The Great Raid

The Great Raid is solid value – an honest, well-crafted, engrossing story. What can an obscure World War II episode offer six decades after the fact? A great deal when it’s done as well as it is here.

John Dahl – a director of TV series and of such forgettable movies as the 1996 Unforgettable – opens The Great Raid with a brief, straightforward documentary narration to set the stage. Three years after the Japanese occupation of the Philippines in 1942, Gen. Douglas MacArthur’s hasty departure for Australia, the capture of thousands of U.S. and Filipino troops, and the Bataan death march, there were still some survivors in concentration camps, slowly starved and worked to death.

In 1945, as U.S. Army troops and Filipino resistance forces started to take back the islands, the Japanese War Ministry issued a "kill all" order, stepping up execution of the POWs and destroying evidence of their atrocities before the arrival of Allied forces. In Palawan Camp, for example, American prisoners were forced into a trench, doused with gasoline, and set on fire. And that’s where the story of Cabanatuan camp begins, a true, heroic adventure of a 120-member Ranger company infiltrating enemy territory to liberate some 500 American prisoners, who were in a state similar to what’s familiar from pictures of Auschwitz survivors.

Dahl’s tight, unaffected direction, Peter Menzies’s brilliant cinematography, and a fine cast led by Joseph Fiennes, Benjamin Bratt and James Franco, engage and hold attention throughout. Scenes in wartime Manila seem a bit staged, but depiction of the Ranger mission rings true, both dramatically and visually..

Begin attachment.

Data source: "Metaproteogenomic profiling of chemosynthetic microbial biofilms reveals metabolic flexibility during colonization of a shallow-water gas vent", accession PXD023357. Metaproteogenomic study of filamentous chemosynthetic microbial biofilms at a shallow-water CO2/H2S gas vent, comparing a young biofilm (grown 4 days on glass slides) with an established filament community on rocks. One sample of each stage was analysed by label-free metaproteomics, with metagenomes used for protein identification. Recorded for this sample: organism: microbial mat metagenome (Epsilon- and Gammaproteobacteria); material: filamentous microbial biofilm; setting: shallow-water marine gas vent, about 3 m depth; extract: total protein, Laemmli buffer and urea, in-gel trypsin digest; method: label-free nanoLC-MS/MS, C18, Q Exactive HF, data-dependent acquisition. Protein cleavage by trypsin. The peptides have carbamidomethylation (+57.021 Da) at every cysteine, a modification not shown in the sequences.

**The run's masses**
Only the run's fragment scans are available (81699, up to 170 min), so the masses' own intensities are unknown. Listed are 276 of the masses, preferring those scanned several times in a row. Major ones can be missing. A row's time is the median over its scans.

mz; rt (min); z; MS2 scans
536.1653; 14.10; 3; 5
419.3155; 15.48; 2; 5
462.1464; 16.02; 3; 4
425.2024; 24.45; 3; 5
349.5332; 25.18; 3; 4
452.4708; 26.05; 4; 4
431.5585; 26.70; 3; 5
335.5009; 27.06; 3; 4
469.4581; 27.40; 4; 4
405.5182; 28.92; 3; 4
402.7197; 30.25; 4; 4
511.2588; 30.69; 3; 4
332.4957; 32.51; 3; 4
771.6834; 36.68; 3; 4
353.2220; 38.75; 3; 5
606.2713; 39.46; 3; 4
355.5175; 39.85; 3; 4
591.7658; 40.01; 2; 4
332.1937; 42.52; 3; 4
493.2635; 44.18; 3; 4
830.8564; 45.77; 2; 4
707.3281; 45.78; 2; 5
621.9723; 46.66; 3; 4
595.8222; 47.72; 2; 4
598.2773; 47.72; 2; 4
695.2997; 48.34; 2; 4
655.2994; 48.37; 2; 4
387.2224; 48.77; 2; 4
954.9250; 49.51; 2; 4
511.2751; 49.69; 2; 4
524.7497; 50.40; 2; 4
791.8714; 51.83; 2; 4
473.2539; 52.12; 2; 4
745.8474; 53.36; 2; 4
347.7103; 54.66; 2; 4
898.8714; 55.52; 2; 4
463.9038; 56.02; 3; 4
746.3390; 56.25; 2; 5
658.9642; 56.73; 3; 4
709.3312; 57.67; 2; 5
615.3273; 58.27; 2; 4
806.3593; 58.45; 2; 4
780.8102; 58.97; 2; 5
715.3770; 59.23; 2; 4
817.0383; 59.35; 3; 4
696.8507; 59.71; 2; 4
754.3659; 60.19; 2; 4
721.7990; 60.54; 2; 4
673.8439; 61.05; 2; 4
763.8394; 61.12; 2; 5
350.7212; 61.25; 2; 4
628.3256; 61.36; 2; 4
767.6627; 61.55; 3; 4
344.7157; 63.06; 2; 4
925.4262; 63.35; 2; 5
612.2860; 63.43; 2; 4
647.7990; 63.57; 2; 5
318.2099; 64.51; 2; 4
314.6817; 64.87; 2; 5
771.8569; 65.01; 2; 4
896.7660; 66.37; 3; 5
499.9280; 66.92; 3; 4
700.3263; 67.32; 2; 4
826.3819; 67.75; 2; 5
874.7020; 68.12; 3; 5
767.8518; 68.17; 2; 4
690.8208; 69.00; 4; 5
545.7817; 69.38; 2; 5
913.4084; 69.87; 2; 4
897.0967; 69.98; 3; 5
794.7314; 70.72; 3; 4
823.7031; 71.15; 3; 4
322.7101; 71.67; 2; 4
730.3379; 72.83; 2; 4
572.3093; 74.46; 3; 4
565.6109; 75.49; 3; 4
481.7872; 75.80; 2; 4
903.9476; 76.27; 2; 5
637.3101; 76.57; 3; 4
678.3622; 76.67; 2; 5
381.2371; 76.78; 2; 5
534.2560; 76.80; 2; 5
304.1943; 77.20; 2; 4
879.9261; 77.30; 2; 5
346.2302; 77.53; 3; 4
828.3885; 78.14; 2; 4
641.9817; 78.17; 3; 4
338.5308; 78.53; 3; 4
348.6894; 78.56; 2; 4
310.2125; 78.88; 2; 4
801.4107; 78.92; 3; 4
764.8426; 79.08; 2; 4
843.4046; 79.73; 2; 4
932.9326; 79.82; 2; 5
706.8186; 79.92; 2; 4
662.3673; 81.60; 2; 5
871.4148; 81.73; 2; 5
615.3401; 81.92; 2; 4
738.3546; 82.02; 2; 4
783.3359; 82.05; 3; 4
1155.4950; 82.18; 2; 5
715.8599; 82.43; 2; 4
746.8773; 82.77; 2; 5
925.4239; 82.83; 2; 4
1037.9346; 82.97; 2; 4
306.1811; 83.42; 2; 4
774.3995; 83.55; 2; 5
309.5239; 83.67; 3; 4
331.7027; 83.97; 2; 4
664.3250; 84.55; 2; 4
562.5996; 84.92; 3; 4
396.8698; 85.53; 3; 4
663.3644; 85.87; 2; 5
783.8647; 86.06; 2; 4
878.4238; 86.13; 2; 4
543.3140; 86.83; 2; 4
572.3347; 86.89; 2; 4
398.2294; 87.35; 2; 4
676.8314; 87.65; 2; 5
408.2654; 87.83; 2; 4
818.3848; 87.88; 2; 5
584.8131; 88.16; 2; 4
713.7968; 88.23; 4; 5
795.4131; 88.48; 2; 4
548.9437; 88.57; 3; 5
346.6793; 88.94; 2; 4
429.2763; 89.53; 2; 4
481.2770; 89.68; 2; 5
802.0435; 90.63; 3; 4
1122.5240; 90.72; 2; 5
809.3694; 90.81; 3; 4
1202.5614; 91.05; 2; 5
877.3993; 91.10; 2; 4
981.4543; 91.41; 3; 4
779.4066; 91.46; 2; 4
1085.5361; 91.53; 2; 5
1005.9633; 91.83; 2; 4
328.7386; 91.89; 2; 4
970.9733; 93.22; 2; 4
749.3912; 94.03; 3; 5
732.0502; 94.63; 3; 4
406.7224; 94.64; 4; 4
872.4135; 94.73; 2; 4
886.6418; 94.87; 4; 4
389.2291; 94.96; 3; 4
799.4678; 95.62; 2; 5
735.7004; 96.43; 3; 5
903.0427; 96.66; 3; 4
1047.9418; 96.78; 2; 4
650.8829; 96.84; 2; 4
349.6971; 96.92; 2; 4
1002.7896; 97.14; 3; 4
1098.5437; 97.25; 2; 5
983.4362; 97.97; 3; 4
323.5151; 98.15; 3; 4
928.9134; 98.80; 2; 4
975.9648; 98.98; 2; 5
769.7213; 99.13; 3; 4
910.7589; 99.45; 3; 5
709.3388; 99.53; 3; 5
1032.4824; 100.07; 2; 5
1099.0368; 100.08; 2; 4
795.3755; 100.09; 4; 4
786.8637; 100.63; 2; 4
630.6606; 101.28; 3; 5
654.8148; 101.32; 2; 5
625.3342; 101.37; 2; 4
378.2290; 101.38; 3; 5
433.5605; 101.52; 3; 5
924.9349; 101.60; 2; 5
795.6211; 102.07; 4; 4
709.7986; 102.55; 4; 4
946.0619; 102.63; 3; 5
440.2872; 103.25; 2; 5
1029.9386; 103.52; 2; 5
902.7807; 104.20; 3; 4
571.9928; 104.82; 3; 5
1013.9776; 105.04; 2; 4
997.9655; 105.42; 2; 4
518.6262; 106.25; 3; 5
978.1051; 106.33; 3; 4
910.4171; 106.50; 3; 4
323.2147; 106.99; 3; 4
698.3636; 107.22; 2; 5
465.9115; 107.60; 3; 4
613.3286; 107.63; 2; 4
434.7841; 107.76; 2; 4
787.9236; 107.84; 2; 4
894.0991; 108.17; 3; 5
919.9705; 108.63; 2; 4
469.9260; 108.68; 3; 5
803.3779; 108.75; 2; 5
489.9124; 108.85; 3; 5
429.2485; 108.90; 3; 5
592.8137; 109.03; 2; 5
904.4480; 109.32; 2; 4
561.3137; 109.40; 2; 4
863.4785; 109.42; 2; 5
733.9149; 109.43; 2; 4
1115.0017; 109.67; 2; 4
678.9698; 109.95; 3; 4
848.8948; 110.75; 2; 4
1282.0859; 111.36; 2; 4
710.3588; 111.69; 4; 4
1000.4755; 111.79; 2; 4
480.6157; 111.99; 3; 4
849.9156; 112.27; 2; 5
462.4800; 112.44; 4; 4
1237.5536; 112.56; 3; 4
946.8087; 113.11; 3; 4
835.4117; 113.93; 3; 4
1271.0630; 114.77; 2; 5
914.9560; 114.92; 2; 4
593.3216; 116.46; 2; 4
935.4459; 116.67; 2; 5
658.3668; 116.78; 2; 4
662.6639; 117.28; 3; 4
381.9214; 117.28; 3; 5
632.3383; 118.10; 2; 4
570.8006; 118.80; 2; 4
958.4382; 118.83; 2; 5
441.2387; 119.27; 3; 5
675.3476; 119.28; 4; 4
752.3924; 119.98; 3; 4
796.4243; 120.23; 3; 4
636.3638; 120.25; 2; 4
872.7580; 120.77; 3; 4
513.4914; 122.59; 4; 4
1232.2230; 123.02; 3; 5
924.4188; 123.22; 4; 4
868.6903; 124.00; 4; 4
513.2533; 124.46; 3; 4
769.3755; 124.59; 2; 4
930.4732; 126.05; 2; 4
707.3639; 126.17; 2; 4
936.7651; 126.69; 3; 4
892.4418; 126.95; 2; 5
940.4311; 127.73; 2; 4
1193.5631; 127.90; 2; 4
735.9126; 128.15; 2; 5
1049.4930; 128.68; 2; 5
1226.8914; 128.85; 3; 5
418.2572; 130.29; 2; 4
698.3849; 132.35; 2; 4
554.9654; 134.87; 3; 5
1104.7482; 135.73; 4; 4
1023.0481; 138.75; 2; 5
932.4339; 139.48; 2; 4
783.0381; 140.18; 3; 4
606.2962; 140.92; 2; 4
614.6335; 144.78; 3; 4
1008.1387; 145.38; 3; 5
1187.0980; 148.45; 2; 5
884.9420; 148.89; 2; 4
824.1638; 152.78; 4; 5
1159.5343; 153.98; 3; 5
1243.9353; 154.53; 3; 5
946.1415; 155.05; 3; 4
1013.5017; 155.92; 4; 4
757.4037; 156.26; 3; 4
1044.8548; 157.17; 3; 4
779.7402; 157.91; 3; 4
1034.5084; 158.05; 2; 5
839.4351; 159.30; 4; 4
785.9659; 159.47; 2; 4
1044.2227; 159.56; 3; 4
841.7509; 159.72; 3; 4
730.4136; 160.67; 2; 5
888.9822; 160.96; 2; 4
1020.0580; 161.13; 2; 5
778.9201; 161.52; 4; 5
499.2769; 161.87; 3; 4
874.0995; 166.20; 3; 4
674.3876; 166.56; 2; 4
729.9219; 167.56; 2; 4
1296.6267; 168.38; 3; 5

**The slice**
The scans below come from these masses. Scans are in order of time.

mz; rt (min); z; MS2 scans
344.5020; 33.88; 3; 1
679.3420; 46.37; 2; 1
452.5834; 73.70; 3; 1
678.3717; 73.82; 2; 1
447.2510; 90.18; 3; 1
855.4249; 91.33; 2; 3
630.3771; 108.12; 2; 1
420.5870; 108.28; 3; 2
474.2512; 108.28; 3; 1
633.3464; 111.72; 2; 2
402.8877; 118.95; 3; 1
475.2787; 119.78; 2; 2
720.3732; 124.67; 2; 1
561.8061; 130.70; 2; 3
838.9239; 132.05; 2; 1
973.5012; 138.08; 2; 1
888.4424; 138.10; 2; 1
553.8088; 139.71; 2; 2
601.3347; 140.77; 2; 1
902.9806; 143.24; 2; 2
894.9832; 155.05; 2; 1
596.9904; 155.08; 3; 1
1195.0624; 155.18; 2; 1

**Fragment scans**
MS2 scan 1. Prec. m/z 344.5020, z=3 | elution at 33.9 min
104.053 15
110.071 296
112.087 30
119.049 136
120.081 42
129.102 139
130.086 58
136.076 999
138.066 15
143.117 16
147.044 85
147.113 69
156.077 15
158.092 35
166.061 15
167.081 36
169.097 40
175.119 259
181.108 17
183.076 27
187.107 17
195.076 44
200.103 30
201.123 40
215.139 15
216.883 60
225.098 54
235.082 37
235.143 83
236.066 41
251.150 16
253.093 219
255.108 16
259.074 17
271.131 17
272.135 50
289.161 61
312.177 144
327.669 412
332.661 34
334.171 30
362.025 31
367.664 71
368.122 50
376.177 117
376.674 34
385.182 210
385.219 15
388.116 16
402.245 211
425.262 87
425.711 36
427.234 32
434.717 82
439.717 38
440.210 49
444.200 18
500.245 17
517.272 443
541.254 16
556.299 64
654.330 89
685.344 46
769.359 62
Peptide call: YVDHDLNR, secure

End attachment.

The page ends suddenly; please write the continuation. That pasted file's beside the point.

– Janos Gereben

Born in Hungary, Janos Gereben landed his first newspaper job (back when there were still such) at age 15 in Budapest. After the Soviet revenge against the revolution in his country, he escaped, and learned English on refuge scholarship in Helena, Montana, and Atchison, Kansas. Starting as a copy boy at the NY Herald-Tribune, he worked his way up to the copy desk, later worked for TIME-LIFE, UPI, then switched coasts, published the Kona Torch, was a reporter for the Honolulu Star-Bulletin and taught journalism at UH-Manoa. In 1970, he received an Alicia Patterson Foundation fellowship, reporting from the European political and cultural scene for a year. Gereben was arts editor of the Post Newspaper Group/East Bay for 20 years, wrote about performing arts and films for the SF Examiner, still is writing for the SF Classical Voice which he joined when Robert Commanday established this first professional online publication about music and dance. He also participated in the work of CultureVulture in the publication's first years.